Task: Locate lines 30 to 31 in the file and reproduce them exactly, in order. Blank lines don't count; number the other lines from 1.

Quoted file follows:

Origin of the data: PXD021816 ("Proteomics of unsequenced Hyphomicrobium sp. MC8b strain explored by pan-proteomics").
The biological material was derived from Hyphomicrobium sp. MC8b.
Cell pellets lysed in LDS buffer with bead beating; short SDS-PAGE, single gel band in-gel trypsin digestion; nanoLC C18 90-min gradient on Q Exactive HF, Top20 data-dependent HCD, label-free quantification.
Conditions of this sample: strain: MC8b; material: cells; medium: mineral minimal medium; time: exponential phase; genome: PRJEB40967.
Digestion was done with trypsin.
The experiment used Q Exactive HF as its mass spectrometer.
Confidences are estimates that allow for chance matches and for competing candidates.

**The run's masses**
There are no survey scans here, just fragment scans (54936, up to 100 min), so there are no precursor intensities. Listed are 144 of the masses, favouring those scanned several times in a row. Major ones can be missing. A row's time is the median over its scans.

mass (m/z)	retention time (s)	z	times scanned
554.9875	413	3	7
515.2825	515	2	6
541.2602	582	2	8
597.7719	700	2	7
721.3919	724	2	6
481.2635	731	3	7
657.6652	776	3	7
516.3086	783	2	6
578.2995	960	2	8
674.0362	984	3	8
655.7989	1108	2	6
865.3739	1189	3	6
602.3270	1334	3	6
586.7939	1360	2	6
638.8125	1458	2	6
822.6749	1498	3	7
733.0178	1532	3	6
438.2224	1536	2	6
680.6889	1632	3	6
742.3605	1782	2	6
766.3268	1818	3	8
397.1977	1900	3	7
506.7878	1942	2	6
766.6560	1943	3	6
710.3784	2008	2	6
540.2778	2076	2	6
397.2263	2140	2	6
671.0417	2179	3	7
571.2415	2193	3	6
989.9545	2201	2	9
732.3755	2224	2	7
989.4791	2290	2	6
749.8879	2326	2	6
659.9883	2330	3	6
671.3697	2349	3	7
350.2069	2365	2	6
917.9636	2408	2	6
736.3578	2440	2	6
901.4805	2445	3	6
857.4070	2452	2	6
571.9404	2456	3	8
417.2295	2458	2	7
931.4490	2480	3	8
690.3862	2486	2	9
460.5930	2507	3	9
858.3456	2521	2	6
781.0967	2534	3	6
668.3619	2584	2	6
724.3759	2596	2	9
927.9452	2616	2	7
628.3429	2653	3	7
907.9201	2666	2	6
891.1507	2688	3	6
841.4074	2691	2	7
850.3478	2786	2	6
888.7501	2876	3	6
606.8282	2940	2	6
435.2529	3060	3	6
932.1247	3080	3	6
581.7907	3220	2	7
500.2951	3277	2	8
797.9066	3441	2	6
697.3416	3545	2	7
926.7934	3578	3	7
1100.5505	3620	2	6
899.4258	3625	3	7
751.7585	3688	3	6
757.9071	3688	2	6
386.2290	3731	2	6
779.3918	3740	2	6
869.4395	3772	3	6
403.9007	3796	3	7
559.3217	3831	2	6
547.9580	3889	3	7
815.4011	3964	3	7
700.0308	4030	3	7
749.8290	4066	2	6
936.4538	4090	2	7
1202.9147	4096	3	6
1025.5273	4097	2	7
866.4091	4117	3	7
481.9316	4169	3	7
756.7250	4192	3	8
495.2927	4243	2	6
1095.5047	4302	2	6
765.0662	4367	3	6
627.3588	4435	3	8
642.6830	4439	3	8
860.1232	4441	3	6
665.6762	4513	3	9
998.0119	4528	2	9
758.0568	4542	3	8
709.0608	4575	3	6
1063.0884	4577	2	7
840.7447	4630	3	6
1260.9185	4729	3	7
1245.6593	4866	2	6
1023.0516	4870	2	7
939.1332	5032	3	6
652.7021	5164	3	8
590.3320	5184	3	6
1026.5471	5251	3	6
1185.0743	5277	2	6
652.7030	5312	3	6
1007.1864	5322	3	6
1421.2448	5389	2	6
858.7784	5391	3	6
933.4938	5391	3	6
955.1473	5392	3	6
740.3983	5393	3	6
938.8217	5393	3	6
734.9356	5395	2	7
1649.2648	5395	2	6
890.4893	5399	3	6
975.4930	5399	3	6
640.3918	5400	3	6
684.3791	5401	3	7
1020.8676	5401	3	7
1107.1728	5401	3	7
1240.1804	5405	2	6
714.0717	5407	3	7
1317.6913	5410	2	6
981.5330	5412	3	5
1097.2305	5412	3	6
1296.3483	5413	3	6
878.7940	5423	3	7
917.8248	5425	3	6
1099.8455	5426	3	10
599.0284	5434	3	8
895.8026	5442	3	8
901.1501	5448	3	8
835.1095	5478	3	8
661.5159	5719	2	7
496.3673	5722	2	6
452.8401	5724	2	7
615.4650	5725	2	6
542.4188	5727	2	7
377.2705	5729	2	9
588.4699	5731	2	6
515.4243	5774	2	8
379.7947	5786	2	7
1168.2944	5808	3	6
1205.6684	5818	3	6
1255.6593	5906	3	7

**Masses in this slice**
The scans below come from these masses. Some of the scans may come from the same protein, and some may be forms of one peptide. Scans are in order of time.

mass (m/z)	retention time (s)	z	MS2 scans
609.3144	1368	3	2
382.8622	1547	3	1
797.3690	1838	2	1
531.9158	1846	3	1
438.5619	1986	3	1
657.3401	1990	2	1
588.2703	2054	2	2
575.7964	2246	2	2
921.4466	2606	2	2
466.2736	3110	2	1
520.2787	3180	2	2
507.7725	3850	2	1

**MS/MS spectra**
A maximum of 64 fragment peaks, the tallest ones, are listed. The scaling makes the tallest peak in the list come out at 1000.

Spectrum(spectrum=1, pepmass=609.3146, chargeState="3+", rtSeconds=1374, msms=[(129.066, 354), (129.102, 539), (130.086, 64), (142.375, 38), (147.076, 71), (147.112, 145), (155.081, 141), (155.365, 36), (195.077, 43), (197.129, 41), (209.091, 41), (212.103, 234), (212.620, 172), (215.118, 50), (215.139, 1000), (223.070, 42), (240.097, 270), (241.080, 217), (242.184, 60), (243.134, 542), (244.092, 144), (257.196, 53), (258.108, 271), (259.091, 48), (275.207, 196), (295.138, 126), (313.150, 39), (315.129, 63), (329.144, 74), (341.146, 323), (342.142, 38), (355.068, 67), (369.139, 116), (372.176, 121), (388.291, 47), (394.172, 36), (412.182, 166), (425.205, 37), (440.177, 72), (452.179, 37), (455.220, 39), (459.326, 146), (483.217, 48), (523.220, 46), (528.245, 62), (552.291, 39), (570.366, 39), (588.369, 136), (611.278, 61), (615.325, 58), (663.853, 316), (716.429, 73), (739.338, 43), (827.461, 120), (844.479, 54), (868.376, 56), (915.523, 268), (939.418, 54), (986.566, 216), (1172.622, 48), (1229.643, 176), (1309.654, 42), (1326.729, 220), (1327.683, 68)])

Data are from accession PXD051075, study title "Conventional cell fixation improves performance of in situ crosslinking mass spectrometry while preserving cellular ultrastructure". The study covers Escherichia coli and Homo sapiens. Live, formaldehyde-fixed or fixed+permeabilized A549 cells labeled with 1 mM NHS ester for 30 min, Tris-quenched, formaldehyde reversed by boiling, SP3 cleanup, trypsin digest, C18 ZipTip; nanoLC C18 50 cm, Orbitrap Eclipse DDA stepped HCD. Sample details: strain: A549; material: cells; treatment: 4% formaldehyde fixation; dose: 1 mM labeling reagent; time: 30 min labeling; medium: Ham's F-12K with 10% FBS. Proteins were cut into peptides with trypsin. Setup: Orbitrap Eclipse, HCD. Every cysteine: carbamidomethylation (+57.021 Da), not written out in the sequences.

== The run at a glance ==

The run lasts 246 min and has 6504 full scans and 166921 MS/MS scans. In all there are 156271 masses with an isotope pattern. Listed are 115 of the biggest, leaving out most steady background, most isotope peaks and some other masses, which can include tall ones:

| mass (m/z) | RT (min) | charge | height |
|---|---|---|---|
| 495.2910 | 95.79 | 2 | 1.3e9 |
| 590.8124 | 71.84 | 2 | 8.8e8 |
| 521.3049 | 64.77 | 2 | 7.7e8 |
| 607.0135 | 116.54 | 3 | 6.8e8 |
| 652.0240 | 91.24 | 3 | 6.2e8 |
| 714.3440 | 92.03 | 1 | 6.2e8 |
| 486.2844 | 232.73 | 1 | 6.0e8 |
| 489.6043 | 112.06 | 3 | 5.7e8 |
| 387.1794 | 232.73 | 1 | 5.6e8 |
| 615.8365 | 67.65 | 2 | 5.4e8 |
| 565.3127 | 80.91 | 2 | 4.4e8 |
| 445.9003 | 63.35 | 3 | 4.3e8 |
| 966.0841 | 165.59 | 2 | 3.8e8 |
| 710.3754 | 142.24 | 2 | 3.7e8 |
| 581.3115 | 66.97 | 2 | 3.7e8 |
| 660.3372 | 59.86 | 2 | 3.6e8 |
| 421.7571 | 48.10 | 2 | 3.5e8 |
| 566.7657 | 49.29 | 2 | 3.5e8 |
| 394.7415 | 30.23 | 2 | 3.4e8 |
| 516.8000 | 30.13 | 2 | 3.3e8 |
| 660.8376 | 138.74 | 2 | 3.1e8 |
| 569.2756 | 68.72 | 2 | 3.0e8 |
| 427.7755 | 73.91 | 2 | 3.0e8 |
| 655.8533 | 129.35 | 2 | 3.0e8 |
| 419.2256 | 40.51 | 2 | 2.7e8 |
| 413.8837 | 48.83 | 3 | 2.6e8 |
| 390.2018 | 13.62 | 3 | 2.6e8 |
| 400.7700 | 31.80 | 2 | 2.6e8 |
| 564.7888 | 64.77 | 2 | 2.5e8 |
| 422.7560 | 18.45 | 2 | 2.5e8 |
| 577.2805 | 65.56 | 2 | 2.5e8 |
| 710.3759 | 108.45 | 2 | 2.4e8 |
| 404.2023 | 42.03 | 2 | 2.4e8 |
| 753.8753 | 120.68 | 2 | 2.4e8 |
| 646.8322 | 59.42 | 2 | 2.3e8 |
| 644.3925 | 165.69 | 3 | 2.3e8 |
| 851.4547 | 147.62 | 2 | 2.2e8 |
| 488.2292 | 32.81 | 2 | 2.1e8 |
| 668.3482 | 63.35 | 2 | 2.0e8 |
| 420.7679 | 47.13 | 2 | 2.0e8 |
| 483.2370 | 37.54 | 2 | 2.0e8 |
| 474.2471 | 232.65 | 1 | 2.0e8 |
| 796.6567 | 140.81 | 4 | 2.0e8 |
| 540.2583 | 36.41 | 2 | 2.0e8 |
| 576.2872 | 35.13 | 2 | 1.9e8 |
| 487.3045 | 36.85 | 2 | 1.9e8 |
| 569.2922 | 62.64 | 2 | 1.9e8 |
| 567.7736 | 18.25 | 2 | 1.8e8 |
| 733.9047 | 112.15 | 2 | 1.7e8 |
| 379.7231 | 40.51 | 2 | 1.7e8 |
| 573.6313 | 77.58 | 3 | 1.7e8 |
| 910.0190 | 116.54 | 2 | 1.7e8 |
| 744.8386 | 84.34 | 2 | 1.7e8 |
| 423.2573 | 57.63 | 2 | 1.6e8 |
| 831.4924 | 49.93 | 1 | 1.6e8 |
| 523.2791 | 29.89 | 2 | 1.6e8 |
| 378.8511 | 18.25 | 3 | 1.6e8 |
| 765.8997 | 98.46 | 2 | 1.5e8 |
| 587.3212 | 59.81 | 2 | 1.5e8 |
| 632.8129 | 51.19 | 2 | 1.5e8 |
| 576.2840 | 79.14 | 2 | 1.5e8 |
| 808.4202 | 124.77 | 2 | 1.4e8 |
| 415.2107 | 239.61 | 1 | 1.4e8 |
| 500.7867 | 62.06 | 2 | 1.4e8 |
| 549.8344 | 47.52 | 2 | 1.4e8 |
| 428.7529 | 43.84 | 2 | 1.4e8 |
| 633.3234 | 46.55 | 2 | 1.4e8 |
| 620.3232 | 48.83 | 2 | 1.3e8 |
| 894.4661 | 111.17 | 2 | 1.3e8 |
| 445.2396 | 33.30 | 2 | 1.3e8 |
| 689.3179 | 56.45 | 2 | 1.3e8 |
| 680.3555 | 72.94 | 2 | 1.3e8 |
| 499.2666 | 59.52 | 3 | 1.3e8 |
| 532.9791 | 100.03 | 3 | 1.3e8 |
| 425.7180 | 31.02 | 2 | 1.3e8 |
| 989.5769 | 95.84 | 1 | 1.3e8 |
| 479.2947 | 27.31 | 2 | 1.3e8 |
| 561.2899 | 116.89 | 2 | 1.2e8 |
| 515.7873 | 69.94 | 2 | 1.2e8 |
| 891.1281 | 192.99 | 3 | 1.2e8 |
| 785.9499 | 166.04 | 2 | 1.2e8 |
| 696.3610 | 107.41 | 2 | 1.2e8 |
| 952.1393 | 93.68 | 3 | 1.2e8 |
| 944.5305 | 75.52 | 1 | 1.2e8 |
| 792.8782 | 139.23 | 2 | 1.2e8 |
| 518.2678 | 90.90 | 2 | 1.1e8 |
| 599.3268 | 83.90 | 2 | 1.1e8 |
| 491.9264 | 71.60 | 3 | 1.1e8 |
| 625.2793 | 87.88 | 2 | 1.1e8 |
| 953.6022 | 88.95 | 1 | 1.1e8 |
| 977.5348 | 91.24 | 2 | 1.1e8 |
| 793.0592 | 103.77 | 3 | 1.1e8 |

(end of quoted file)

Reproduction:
742.3605	1782	2	6
766.3268	1818	3	8